Microsoft Loses Patent Appeal, Barred from Selling Word

U.S. Court of Appeals for the Federal Circuit upholds lower court decision that found Microsoft infringed an XML-related patent held by i4i Ltd and orders world's largest software maker to stop selling its popular Word program effective Jan. 11.

Microsoft lost its appeal Dec. 22 of a $290 million judgment that found the world's software maker infringed an XML-related patent held by i4i Ltd of Canada. As a part of the ruling, the U.S. Court of Appeals for the Federal Circuit issued an injunction barring Microsoft from selling from versions of its popular Word program that contain the disputed patent technology.

The effective date of the injunction is Jan. 11, 2010.

"i4i is especially pleased with the court's decision to uphold the injunction, an important step in protecting the property rights of small inventors," i4i founder and co-founder Michel Vulpe said in a statement. Microsoft had no immediate comment on the decision.

The patent, originally submitted in 1994, deals with XML-related formatting for a word processing program, utilizing algorithms to create a data structure called a metacode map, within which resides formatting formation.

A Microsoft's claim is that i4i failed to corroborate its creation date for the technology behind the patent. However, "Unlike in priority disputes, where requiring corroboration of an inventor's testimony makes sense, there is no reason to require corroboration in all instances, and this court never required it," i4i said in a Sept. 8 brief.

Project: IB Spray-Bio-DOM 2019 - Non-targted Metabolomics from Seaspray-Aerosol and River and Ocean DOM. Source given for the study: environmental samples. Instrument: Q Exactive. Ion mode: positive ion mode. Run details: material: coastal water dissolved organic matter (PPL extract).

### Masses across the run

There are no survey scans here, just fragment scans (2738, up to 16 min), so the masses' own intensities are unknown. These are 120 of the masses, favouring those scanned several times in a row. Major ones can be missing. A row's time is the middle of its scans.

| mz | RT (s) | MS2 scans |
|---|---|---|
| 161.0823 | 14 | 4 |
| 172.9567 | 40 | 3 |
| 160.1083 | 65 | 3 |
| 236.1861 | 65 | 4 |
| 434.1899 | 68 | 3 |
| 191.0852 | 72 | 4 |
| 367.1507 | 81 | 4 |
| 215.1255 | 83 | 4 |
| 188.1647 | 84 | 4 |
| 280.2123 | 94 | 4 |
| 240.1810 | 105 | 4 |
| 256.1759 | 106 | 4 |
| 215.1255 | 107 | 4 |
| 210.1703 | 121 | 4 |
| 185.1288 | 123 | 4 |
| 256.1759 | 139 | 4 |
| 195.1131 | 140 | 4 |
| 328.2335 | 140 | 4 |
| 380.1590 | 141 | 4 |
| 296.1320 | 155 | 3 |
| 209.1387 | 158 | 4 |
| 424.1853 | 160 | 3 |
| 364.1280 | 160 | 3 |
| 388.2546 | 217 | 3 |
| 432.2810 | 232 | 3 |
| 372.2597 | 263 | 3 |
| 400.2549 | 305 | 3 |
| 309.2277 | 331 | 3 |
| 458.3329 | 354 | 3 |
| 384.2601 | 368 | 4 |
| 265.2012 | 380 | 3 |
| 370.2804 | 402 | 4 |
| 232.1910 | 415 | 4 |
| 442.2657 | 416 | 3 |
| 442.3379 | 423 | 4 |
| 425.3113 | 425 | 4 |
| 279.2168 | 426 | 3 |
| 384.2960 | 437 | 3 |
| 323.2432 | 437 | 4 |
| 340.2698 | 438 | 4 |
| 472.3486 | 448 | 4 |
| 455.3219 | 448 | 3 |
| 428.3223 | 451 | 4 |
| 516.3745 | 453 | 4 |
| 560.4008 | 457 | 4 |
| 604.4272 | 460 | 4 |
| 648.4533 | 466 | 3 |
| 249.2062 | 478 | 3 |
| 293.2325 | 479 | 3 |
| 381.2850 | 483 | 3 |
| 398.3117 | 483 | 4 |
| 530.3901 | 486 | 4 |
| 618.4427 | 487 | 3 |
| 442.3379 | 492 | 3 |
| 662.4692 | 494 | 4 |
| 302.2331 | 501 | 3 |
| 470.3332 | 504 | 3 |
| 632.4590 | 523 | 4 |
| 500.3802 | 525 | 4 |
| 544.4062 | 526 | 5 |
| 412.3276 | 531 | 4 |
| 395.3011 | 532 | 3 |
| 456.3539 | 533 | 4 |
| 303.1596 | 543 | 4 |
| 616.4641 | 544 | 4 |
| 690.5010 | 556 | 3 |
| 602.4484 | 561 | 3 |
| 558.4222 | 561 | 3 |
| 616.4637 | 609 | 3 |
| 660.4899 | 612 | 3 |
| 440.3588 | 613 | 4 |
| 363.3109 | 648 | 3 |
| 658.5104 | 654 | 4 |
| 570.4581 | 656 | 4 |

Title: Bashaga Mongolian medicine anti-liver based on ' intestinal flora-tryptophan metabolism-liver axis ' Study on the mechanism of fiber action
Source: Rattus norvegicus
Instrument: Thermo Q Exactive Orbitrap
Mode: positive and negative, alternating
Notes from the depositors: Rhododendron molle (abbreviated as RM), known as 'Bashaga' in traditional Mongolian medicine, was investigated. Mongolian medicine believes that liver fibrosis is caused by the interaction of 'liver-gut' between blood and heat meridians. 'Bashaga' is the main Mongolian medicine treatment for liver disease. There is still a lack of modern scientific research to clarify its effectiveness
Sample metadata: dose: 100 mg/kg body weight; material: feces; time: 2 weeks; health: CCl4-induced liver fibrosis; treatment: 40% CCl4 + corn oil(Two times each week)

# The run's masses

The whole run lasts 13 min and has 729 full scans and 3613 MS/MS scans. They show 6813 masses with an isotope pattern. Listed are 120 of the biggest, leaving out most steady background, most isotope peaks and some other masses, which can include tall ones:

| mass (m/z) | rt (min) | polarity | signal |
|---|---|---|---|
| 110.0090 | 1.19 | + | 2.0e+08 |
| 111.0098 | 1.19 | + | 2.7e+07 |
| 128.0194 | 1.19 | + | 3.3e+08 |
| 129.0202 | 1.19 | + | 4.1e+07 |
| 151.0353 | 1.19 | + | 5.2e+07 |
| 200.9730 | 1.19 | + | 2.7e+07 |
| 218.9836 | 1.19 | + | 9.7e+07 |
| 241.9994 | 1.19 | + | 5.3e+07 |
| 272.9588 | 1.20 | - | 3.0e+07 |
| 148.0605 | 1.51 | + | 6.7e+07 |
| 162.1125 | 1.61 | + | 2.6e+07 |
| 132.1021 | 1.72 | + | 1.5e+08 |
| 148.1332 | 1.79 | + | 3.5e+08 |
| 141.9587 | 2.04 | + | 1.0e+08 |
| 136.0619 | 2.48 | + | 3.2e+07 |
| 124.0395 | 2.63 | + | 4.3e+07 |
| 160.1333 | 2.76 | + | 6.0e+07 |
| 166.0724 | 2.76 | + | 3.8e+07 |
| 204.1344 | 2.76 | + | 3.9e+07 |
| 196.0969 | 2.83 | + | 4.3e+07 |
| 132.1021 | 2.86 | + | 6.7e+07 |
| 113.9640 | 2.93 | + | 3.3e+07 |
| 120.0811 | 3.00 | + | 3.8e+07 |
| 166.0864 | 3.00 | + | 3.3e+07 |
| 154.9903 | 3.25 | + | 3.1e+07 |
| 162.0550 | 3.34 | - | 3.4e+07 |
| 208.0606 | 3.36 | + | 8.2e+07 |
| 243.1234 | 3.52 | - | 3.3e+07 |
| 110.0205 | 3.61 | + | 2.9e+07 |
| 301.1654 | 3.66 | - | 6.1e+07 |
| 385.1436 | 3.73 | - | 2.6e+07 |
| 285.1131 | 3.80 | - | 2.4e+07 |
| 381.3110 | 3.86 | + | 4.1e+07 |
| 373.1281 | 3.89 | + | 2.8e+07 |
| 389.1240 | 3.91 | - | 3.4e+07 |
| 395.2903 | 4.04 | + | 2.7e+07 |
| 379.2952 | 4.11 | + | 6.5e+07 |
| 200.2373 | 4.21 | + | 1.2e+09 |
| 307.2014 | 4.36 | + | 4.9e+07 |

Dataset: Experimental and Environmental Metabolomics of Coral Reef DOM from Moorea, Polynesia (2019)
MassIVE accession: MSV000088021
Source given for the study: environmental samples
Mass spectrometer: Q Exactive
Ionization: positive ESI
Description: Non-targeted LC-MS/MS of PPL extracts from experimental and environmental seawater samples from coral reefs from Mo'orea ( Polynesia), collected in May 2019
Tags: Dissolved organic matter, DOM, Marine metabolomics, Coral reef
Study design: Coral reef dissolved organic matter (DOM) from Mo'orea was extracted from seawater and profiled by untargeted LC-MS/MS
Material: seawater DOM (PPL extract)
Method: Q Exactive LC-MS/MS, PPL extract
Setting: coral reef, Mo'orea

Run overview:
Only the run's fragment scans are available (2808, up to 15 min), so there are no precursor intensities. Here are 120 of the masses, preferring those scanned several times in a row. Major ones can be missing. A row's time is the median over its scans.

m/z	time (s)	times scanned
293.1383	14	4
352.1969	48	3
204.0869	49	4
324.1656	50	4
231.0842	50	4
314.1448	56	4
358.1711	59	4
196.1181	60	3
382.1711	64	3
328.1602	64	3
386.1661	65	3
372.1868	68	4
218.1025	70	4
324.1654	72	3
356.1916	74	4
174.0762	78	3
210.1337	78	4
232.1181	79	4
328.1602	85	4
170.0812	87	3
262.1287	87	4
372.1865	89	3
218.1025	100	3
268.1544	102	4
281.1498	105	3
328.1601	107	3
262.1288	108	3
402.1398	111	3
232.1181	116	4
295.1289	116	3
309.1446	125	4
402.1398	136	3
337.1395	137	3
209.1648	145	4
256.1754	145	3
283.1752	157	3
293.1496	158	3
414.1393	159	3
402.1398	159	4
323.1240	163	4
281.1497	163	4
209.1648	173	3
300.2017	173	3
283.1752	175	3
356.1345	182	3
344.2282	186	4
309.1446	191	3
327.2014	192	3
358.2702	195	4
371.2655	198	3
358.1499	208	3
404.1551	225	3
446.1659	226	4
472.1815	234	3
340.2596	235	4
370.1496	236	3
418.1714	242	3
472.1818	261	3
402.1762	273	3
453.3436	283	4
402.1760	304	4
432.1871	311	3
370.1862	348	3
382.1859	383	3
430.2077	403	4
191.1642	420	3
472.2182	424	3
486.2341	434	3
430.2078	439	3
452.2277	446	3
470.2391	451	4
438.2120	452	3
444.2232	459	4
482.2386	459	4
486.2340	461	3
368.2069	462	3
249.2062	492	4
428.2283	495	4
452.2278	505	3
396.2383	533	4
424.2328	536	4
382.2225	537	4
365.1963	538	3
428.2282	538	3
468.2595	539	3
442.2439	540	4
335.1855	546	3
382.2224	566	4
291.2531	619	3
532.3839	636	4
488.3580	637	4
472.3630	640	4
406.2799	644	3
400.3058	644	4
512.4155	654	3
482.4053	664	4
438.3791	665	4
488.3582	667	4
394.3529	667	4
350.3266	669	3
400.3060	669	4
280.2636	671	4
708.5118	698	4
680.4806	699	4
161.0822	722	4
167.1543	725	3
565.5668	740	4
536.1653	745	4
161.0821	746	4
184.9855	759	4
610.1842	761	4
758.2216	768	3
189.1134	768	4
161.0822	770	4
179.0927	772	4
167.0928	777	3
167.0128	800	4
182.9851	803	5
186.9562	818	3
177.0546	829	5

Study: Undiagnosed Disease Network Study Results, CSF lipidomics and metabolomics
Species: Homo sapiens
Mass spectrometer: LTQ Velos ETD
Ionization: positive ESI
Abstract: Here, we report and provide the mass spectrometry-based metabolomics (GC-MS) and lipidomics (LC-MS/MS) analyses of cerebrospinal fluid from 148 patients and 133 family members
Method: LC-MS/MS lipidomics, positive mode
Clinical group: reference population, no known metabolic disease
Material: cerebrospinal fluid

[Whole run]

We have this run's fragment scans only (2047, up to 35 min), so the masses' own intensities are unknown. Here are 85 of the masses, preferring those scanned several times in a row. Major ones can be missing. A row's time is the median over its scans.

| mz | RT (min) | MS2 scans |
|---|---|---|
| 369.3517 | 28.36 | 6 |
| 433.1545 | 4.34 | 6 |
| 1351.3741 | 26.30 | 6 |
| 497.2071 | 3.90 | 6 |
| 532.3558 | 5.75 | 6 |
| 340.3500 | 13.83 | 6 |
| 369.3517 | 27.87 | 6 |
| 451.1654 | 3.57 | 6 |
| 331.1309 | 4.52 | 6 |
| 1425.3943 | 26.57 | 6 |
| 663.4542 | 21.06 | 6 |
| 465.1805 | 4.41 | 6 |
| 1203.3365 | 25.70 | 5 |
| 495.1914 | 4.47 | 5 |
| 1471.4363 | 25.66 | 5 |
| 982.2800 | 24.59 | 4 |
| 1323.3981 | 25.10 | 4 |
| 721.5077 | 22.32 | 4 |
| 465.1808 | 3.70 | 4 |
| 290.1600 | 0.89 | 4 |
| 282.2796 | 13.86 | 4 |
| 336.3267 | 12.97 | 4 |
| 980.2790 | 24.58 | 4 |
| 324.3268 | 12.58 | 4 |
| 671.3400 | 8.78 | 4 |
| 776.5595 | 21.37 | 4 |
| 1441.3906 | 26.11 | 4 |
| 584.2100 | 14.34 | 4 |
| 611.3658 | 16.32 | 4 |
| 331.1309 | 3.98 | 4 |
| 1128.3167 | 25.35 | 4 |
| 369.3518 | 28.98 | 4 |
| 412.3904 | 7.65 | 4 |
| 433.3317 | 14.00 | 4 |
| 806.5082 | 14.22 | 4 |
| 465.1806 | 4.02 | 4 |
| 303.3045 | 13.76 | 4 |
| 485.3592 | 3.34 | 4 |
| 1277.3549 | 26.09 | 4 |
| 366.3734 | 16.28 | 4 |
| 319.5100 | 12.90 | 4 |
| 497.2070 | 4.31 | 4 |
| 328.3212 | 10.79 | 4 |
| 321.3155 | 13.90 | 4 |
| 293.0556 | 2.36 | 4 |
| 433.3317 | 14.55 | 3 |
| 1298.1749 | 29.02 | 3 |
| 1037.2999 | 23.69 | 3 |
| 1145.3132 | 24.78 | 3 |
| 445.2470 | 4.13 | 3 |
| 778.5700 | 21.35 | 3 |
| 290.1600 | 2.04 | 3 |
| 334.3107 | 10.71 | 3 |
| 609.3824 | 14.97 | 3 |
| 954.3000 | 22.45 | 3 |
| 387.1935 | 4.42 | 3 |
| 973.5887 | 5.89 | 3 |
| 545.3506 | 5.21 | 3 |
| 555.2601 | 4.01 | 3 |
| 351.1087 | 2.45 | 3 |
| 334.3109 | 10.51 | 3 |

But Microsoft also has escape avenues, including settling out of court. The company could also potentially swap out the offending code. On Aug. 4, the U.S. Patent and Trademark Office issued Microsoft Patent 7571169, which describes a "word processing document stored in a single

Small IT companies have a history of winning patent lawsuits against IT giants in the Texas court system. In 2006, for example, Anascape managed to win a $21 million judgment against Microsoft and Nintendo for allegedly violating its patents relating to game controllers; as recently as July, a tiny IT outfit named Tsera sued 23 tech giants, including Microsoft and Apple, over a touch-screen patent.